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Libya crisis helped Arab-West ties — Scheffer

Former Nato secretary-general seeks intensified political dialogue between western military alliance and GCC

Jaap de Hoop Scheffer
Image Credit: Abdel-Krim Kallouche/Gulf News
Jaap de Hoop Scheffer
Gulf News

Abu Dhabi: The West seeks to see active Arab participation in the enforcement of UN Security Council resolutions on Libya, former Nato chief told a regional security conference in Abu Dhabi yesterday.

Stressing that the Arab opinion prevailed as the United States and its allies did not go ahead with the ongoing military action against Libya without the support of other Arab countries, Jaap de Hoop Scheffer, former Secretary-General of the North Atlantic Treaty Organisation (Nato), said the adoption of UN Security Council Resolution 1973 on Libya is an important moment in the relationship between the United States, Europe and the Arab world.

"We saw the GCC and Arab League give political coverage to military action in an Arab state, and the United States and its allies did not want to act without their support. Active Arab participation in the enforcement of this resolution should follow."

Scheffer argued it is particularly important for the political relationship between this region and the West that the GCC nations show military support as well as political support.

"We should use this moment to intensify the political dialogue between Nato, the EU and the GCC."

Iran's influence

While understanding the concerns the UAE and GCC have about Iran's influence in the region's geo-strategic balance, Scheffer said he hoped "in Bahrain a just and non-violent solution will be found so that all Bahraini citizens will be loyal to their own nation and not become pawns in another nation's agenda."

Addressing the conference "Global Strategic Development: A Futuristic Vision", organised by the Emirates Centre for Strategic Studies and Research, the former Nato chief said the UAE has proved its willingness to be a provider of security far beyond its region.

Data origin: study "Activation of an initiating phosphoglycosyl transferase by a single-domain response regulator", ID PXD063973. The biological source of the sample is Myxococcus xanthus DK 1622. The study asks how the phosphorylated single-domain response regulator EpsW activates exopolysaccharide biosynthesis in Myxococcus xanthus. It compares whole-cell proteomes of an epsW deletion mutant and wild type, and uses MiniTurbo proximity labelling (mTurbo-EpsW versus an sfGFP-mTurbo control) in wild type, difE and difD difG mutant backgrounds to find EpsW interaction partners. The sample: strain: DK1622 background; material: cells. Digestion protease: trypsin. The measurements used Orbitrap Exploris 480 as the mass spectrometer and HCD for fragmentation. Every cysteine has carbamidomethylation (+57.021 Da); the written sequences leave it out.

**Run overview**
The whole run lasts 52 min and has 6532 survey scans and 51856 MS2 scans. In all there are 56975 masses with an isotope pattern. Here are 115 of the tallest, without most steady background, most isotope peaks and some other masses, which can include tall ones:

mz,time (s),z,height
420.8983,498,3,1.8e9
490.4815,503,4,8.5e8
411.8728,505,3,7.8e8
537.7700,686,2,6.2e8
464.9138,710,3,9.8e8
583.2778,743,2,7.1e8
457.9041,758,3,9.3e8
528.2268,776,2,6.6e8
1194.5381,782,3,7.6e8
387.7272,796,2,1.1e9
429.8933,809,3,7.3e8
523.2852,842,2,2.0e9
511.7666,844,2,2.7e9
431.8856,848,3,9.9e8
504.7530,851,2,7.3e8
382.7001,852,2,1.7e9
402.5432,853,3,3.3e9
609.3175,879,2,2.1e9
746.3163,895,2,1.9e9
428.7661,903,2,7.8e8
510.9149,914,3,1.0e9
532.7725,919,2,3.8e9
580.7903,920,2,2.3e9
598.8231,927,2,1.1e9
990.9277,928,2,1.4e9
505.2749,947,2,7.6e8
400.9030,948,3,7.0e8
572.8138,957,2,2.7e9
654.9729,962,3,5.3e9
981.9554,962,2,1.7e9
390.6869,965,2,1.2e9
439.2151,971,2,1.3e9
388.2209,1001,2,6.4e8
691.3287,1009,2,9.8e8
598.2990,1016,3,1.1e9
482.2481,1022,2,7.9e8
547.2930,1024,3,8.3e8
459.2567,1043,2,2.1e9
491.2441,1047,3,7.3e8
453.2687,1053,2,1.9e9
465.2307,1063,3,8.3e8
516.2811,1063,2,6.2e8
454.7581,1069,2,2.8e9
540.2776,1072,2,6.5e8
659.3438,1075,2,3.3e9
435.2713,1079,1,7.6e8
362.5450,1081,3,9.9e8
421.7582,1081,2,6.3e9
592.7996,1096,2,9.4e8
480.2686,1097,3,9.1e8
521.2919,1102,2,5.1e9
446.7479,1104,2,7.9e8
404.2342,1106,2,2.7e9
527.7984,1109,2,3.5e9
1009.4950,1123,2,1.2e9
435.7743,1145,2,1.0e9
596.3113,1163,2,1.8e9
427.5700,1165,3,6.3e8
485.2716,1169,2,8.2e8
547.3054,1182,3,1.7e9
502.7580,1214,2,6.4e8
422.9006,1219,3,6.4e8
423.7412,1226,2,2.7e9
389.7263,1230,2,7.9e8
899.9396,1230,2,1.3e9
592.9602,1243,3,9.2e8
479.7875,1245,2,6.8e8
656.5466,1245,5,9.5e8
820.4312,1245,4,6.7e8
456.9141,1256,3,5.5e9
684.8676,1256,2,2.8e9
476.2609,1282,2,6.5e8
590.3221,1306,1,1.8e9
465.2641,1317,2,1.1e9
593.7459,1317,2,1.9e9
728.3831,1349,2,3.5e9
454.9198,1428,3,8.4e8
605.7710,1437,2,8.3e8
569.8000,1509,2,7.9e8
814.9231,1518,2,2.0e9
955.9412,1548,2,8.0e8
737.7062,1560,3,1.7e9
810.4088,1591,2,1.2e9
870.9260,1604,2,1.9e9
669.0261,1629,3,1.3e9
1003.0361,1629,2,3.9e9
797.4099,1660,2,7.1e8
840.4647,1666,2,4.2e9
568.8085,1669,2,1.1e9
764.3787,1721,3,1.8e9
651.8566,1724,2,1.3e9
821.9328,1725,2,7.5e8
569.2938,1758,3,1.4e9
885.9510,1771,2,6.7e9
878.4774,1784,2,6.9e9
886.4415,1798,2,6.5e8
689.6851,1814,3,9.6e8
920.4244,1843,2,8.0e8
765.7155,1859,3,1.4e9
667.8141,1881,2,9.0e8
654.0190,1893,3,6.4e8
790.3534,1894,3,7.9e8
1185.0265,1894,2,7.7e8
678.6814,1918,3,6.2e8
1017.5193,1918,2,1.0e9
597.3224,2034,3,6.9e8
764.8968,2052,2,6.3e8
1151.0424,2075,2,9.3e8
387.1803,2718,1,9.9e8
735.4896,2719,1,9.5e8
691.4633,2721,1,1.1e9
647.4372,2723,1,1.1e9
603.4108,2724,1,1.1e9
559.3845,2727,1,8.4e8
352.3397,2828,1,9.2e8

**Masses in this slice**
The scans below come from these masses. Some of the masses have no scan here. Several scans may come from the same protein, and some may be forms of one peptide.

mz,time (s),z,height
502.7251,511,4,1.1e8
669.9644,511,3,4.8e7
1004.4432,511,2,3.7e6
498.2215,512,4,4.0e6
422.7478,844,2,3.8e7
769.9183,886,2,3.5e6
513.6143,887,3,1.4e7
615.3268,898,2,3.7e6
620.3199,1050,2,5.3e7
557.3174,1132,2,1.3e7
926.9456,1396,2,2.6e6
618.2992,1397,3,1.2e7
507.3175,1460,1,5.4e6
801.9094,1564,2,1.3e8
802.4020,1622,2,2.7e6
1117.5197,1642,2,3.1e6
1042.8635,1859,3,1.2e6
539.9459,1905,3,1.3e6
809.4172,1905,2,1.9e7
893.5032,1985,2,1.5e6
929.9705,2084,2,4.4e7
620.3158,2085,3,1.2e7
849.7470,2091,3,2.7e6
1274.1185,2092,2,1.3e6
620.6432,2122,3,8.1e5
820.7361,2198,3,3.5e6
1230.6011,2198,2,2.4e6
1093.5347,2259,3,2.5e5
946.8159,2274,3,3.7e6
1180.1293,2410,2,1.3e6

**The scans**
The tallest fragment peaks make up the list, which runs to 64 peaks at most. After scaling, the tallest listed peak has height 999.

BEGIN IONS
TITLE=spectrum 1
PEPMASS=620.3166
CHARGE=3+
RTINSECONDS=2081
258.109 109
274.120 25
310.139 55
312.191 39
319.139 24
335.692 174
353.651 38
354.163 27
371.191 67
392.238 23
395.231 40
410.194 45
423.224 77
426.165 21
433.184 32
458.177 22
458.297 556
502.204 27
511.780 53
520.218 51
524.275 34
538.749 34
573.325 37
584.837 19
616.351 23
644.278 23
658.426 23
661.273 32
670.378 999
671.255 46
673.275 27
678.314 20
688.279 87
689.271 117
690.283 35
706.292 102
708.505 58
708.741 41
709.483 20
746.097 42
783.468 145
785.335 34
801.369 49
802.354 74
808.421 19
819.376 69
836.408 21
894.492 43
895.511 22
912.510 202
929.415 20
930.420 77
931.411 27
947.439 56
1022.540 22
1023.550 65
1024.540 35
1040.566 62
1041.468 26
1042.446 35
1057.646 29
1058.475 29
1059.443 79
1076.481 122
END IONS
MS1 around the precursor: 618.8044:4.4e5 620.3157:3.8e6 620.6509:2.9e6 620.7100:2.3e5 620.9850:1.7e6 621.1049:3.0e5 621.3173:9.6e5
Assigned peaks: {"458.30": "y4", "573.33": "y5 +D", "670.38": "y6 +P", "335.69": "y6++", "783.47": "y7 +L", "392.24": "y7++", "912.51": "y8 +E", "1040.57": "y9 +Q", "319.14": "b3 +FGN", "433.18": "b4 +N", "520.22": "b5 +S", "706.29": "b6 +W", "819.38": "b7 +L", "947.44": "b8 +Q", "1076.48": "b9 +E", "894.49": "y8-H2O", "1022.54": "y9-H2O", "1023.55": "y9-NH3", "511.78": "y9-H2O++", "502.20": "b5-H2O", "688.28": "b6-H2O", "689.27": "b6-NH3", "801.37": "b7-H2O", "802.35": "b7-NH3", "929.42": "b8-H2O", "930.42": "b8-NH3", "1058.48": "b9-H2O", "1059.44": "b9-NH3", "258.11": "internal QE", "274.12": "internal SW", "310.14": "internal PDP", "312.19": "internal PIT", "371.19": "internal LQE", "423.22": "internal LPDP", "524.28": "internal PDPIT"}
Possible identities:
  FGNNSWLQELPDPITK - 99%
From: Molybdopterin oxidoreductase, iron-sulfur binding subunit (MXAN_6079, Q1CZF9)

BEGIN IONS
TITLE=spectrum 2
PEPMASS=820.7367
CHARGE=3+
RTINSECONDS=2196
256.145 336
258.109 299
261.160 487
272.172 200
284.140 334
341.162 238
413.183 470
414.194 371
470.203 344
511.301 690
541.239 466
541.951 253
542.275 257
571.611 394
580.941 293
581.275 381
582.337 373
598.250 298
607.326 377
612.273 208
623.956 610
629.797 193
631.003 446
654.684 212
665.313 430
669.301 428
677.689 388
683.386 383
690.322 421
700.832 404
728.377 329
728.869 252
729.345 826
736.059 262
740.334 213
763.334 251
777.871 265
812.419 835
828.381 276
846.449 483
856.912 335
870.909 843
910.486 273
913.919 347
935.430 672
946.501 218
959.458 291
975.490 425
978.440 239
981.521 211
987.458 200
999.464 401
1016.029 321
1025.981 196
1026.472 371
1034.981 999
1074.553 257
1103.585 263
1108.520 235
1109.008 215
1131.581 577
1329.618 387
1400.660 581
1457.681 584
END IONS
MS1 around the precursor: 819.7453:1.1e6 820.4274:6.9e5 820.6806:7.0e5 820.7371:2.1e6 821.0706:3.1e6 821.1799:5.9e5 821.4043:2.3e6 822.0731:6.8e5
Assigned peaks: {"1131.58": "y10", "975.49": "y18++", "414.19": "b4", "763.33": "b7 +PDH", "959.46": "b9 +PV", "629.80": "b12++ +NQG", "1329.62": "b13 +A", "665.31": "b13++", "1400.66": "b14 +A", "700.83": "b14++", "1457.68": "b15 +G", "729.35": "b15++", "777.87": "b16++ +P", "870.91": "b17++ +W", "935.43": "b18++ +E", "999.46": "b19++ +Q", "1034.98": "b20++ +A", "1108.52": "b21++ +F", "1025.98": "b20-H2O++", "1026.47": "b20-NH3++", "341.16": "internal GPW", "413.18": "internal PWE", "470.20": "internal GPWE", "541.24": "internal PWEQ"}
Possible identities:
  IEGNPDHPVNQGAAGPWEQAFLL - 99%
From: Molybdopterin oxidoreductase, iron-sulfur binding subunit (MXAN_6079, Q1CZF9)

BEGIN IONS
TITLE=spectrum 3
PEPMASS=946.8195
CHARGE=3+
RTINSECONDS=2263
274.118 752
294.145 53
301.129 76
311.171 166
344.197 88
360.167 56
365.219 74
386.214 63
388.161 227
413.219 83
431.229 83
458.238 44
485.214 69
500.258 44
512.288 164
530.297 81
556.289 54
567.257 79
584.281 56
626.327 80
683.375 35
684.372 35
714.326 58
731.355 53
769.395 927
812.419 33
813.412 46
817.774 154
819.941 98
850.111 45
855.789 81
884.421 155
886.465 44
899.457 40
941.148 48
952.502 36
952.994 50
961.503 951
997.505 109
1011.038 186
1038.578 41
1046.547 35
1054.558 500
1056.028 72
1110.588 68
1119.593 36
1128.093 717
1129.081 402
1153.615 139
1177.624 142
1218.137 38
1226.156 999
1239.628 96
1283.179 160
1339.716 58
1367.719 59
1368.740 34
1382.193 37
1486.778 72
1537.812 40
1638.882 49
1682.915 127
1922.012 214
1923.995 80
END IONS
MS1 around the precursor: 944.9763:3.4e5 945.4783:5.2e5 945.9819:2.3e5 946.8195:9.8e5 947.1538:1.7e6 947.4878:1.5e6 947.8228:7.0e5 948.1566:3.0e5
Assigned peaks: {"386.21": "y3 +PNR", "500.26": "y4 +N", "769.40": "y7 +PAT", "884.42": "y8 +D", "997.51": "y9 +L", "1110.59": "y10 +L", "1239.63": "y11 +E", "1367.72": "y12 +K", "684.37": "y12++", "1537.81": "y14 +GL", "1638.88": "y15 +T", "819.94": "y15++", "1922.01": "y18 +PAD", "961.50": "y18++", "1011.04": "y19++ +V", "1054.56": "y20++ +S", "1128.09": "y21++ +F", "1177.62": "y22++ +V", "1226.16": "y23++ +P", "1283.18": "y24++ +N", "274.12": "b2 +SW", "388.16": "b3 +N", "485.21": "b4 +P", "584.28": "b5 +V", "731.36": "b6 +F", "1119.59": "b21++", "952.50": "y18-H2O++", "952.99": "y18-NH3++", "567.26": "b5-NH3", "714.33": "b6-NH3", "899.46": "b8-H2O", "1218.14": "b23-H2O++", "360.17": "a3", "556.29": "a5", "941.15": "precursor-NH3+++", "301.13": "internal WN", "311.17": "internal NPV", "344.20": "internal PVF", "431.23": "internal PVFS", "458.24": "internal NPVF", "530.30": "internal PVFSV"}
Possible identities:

"If there ever was a moment when Nato and its Gulf partners should seize the momentum, it is now. Two appropriate areas for greater cooperation are maritime security and joint military training."

He suggested a military alliance cannot be successful without a firm political foundation. In the 21st century world, collective security is much more than military security. Members of an alliance need continuous political dialogue.

Nato is a political-military alliance based on shared values, and the allies have always shared a consensus on where and when to act. In Afghanistan, for instance, there was a consensus that the alliance was acting on one of the front lines of international terrorism.

Scheffer said the EU is a successful but unfinished alliance. In the financial and economic domain, the EU is one of the most important world players. But in the areas of foreign policy and defence, the union lacks the necessary cohesion and credibility. The bigger EU nations cannot resist the temptation to act independently. The political will to make the EU a serious defence or foreign policy actor is lacking, but the EU should take more responsibility for security and defence matters.

"We are witnessing the rise of new and powerful nations. The multilateral system is in flux because of the atrophy of the UN and the Security Council. As long as the Security Council reflects the political power structure of 1945, its legitimacy and credibility will be questioned."